"I discovered that nothing was authentic about the documents," St. Mary told lawyers. "They were all fake."
Informed that warlord Ntaganda was pulling the strings behind the deal, Lawal instructed St. Mary to continue pursuing the gold, according to the deposition and a U.N. report on the matter.
St. Mary further claimed that Mutombo might have lied about having the proper licenses to export the Congolese gold.
By the time St. Mary realized this, however, he had already paid Ntaganda millions of dollars in counterfeit money provided by Lawal’s CAMAC, according to a U.N. report on the episode.
As the handoff took place on the tarmac of a Congolese airport in early 2011, all "hell broke lose," St. Mary stated in his deposition.
"When we debarked the plane and the bag [of money] hit the tarmac, there were over 150 people … on the tarmac from every agency," he stated. "National Guard, Republican Guard, Presidential Guard, NSA, customs, federal police."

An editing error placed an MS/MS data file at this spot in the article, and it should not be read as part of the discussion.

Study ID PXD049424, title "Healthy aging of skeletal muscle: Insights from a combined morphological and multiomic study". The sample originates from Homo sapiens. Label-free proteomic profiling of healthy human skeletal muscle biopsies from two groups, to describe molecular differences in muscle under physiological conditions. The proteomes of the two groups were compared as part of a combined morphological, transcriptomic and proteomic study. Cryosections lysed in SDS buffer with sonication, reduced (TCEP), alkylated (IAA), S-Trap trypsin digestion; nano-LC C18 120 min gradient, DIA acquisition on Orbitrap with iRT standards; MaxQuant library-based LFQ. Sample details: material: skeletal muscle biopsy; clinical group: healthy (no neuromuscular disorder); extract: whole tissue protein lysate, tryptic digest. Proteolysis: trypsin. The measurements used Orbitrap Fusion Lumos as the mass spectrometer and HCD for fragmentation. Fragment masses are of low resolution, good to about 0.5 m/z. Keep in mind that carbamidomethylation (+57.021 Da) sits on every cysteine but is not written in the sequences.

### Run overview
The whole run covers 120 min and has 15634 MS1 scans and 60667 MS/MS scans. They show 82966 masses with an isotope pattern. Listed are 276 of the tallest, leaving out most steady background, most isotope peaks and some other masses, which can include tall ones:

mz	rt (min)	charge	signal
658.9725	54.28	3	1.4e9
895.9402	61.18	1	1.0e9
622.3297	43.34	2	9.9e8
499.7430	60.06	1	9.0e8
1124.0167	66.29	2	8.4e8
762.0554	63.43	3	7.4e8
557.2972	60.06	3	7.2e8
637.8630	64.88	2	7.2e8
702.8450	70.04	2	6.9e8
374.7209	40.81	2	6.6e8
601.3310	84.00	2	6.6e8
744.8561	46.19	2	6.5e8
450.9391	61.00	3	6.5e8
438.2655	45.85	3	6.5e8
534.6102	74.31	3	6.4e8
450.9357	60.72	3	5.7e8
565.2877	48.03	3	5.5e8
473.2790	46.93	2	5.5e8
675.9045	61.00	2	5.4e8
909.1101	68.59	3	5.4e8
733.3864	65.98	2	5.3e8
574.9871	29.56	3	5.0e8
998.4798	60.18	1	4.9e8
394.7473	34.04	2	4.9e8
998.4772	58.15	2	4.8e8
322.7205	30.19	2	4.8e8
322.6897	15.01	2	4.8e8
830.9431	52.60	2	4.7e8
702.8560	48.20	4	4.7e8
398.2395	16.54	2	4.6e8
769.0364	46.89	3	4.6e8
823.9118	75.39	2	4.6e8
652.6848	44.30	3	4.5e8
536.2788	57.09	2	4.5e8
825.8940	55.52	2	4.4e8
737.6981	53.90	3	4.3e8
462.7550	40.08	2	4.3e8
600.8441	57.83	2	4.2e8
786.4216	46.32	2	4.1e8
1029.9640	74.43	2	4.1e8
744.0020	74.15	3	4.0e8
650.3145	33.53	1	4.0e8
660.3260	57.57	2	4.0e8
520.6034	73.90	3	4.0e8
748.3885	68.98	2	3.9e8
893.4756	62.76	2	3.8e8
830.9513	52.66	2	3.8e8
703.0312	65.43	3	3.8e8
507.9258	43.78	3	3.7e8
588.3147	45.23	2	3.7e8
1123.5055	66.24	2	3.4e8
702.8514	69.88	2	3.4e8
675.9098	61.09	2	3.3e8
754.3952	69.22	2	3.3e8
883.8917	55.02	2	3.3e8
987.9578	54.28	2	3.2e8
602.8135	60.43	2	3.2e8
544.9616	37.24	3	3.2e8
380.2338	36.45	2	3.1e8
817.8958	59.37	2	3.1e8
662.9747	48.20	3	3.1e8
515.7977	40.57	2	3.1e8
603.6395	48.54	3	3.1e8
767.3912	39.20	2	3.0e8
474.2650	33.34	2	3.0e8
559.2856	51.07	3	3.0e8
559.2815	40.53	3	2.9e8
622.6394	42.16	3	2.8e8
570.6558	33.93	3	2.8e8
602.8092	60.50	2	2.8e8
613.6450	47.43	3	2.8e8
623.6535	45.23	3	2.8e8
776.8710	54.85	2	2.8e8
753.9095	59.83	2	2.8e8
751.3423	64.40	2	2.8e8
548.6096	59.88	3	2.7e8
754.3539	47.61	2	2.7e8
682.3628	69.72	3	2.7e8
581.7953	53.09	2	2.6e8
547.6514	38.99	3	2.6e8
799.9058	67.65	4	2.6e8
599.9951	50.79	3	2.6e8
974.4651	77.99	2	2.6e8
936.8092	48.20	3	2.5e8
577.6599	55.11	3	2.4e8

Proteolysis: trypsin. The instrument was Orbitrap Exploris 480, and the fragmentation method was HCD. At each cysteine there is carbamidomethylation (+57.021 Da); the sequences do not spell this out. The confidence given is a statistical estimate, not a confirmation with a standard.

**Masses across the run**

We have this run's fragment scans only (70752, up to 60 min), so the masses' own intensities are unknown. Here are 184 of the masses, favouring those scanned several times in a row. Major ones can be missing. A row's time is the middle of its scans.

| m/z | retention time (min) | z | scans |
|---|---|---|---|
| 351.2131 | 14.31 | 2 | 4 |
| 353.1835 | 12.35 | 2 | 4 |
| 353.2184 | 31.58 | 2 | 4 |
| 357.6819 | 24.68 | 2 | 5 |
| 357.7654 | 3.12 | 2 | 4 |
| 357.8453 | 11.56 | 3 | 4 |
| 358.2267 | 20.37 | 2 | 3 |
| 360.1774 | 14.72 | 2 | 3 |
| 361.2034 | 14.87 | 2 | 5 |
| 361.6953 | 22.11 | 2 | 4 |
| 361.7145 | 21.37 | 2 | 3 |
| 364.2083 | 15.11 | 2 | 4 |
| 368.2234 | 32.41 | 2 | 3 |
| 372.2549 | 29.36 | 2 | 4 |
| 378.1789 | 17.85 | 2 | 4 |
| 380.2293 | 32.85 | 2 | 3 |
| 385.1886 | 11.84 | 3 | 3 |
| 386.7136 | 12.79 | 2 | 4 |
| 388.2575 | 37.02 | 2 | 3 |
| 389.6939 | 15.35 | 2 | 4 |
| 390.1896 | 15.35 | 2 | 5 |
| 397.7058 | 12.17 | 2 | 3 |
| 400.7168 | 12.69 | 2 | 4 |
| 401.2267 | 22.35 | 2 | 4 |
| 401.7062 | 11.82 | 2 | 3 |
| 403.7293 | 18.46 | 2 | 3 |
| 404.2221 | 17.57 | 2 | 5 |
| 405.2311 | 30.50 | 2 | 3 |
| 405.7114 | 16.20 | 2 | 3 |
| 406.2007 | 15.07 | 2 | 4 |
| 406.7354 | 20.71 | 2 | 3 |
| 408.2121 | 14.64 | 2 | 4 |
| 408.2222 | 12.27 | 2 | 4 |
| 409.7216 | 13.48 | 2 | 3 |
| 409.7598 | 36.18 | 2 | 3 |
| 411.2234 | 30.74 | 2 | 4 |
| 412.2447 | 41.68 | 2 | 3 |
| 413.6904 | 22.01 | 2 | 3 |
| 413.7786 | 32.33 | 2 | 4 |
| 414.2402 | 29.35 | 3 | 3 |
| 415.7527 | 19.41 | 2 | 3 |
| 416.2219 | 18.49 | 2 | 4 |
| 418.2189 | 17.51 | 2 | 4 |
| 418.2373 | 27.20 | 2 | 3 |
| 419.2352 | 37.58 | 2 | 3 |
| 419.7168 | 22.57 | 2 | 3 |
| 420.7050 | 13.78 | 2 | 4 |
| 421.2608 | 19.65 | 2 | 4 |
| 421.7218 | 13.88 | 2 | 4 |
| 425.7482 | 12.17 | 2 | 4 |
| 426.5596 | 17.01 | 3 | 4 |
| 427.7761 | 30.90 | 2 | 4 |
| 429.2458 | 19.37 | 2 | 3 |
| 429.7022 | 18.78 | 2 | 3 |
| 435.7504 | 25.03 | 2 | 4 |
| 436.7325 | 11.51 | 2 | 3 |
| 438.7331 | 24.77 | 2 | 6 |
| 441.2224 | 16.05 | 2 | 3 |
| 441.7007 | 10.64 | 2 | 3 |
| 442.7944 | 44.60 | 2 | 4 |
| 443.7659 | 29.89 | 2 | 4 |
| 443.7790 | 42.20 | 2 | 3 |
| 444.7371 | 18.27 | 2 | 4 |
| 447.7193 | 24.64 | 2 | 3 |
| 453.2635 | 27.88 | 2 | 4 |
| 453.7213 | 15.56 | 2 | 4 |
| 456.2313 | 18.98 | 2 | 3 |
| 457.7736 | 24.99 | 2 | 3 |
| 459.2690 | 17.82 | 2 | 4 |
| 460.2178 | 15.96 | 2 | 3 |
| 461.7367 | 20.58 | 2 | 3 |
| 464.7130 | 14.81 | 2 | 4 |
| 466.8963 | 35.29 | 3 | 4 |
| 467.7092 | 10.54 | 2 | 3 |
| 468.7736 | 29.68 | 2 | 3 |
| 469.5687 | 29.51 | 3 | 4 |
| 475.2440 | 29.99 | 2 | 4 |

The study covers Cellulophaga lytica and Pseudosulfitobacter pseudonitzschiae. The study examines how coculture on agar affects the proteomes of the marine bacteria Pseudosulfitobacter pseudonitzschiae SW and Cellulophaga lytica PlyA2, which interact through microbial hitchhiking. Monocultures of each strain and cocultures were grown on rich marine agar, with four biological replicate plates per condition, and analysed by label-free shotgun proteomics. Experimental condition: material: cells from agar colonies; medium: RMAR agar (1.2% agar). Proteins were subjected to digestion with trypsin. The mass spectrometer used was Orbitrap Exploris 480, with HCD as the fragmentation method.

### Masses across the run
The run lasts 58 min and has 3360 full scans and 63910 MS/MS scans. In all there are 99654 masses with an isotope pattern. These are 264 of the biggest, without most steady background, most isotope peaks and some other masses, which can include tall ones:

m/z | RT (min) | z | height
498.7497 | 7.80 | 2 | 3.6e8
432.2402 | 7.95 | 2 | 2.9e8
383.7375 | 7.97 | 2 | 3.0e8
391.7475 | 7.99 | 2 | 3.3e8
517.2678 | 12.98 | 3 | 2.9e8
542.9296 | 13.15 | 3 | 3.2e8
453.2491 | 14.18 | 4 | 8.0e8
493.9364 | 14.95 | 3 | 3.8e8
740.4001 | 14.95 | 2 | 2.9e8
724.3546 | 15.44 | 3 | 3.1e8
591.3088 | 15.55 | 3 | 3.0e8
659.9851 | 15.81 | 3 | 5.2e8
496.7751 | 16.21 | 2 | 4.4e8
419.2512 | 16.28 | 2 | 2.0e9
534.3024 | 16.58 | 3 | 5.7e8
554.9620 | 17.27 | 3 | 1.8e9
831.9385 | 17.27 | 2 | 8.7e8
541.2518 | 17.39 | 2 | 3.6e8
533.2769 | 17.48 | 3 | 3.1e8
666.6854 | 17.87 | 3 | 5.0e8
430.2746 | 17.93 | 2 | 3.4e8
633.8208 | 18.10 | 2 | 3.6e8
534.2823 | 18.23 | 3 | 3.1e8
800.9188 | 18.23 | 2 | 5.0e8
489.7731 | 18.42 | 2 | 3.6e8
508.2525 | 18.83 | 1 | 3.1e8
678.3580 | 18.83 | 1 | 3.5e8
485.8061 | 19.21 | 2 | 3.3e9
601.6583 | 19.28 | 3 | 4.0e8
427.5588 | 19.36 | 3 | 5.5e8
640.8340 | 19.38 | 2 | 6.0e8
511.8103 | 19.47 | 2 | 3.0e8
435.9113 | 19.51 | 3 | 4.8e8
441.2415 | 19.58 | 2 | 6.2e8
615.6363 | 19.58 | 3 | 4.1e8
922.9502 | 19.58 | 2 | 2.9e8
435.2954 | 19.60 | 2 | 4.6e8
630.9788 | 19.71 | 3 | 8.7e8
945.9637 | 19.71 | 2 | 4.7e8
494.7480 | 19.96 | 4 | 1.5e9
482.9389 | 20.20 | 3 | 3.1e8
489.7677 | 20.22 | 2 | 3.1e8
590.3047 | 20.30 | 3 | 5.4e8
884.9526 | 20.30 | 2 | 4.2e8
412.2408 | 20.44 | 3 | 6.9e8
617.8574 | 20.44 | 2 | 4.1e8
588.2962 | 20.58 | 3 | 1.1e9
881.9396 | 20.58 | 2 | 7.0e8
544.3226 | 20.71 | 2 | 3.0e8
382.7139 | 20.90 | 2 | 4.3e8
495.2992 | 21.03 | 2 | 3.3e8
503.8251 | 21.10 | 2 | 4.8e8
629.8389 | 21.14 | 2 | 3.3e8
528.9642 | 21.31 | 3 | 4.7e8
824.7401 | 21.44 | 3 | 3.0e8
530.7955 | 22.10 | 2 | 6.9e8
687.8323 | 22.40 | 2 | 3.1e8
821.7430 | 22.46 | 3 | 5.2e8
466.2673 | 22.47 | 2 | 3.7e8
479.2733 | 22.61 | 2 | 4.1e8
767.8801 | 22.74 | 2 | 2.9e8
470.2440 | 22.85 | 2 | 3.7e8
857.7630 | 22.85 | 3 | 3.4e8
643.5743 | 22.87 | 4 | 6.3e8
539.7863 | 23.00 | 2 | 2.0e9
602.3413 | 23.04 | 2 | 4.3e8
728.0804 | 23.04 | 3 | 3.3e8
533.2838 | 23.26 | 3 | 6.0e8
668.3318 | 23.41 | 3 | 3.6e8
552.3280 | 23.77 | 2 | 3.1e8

Authorities then arrested St. Mary and his associates, detaining them until Lawal paid $3 million in fines several months later, St. Mary said.
Mutombo also took up St. Mary’s case, lobbying the Obama administration to secure his return, according to the deposition.
"He [Mutombo] said that … he had lobbied a lot on our behalf with Washington, D.C., and he indicated that—that Kase was quite impressed with his ability and—his ability to lobby at the U.S. State Department on our behalf and was surprised at the number of people that he knew because he was the former ambassador to the Congo under Clinton’s administration."
Another casualty of the botched transaction was airplane owner Disiere’s Gulfstream jet.
"It’s been a nightmare since the day it happened," Disiere said. "It’s just a shock."
Disiere says that the episode has put his livelihood in jeopardy, as he struggles to pay off a $17 million loan that has defaulted.
"It’s difficult, difficult to have these surprises," he said. "You just don’t think [that] your loan will get called and your aircraft seized, and we had no idea this company would take the plane into Central Africa to trade gold. We didn’t include that in the lease because it sounds like a James Bond movie."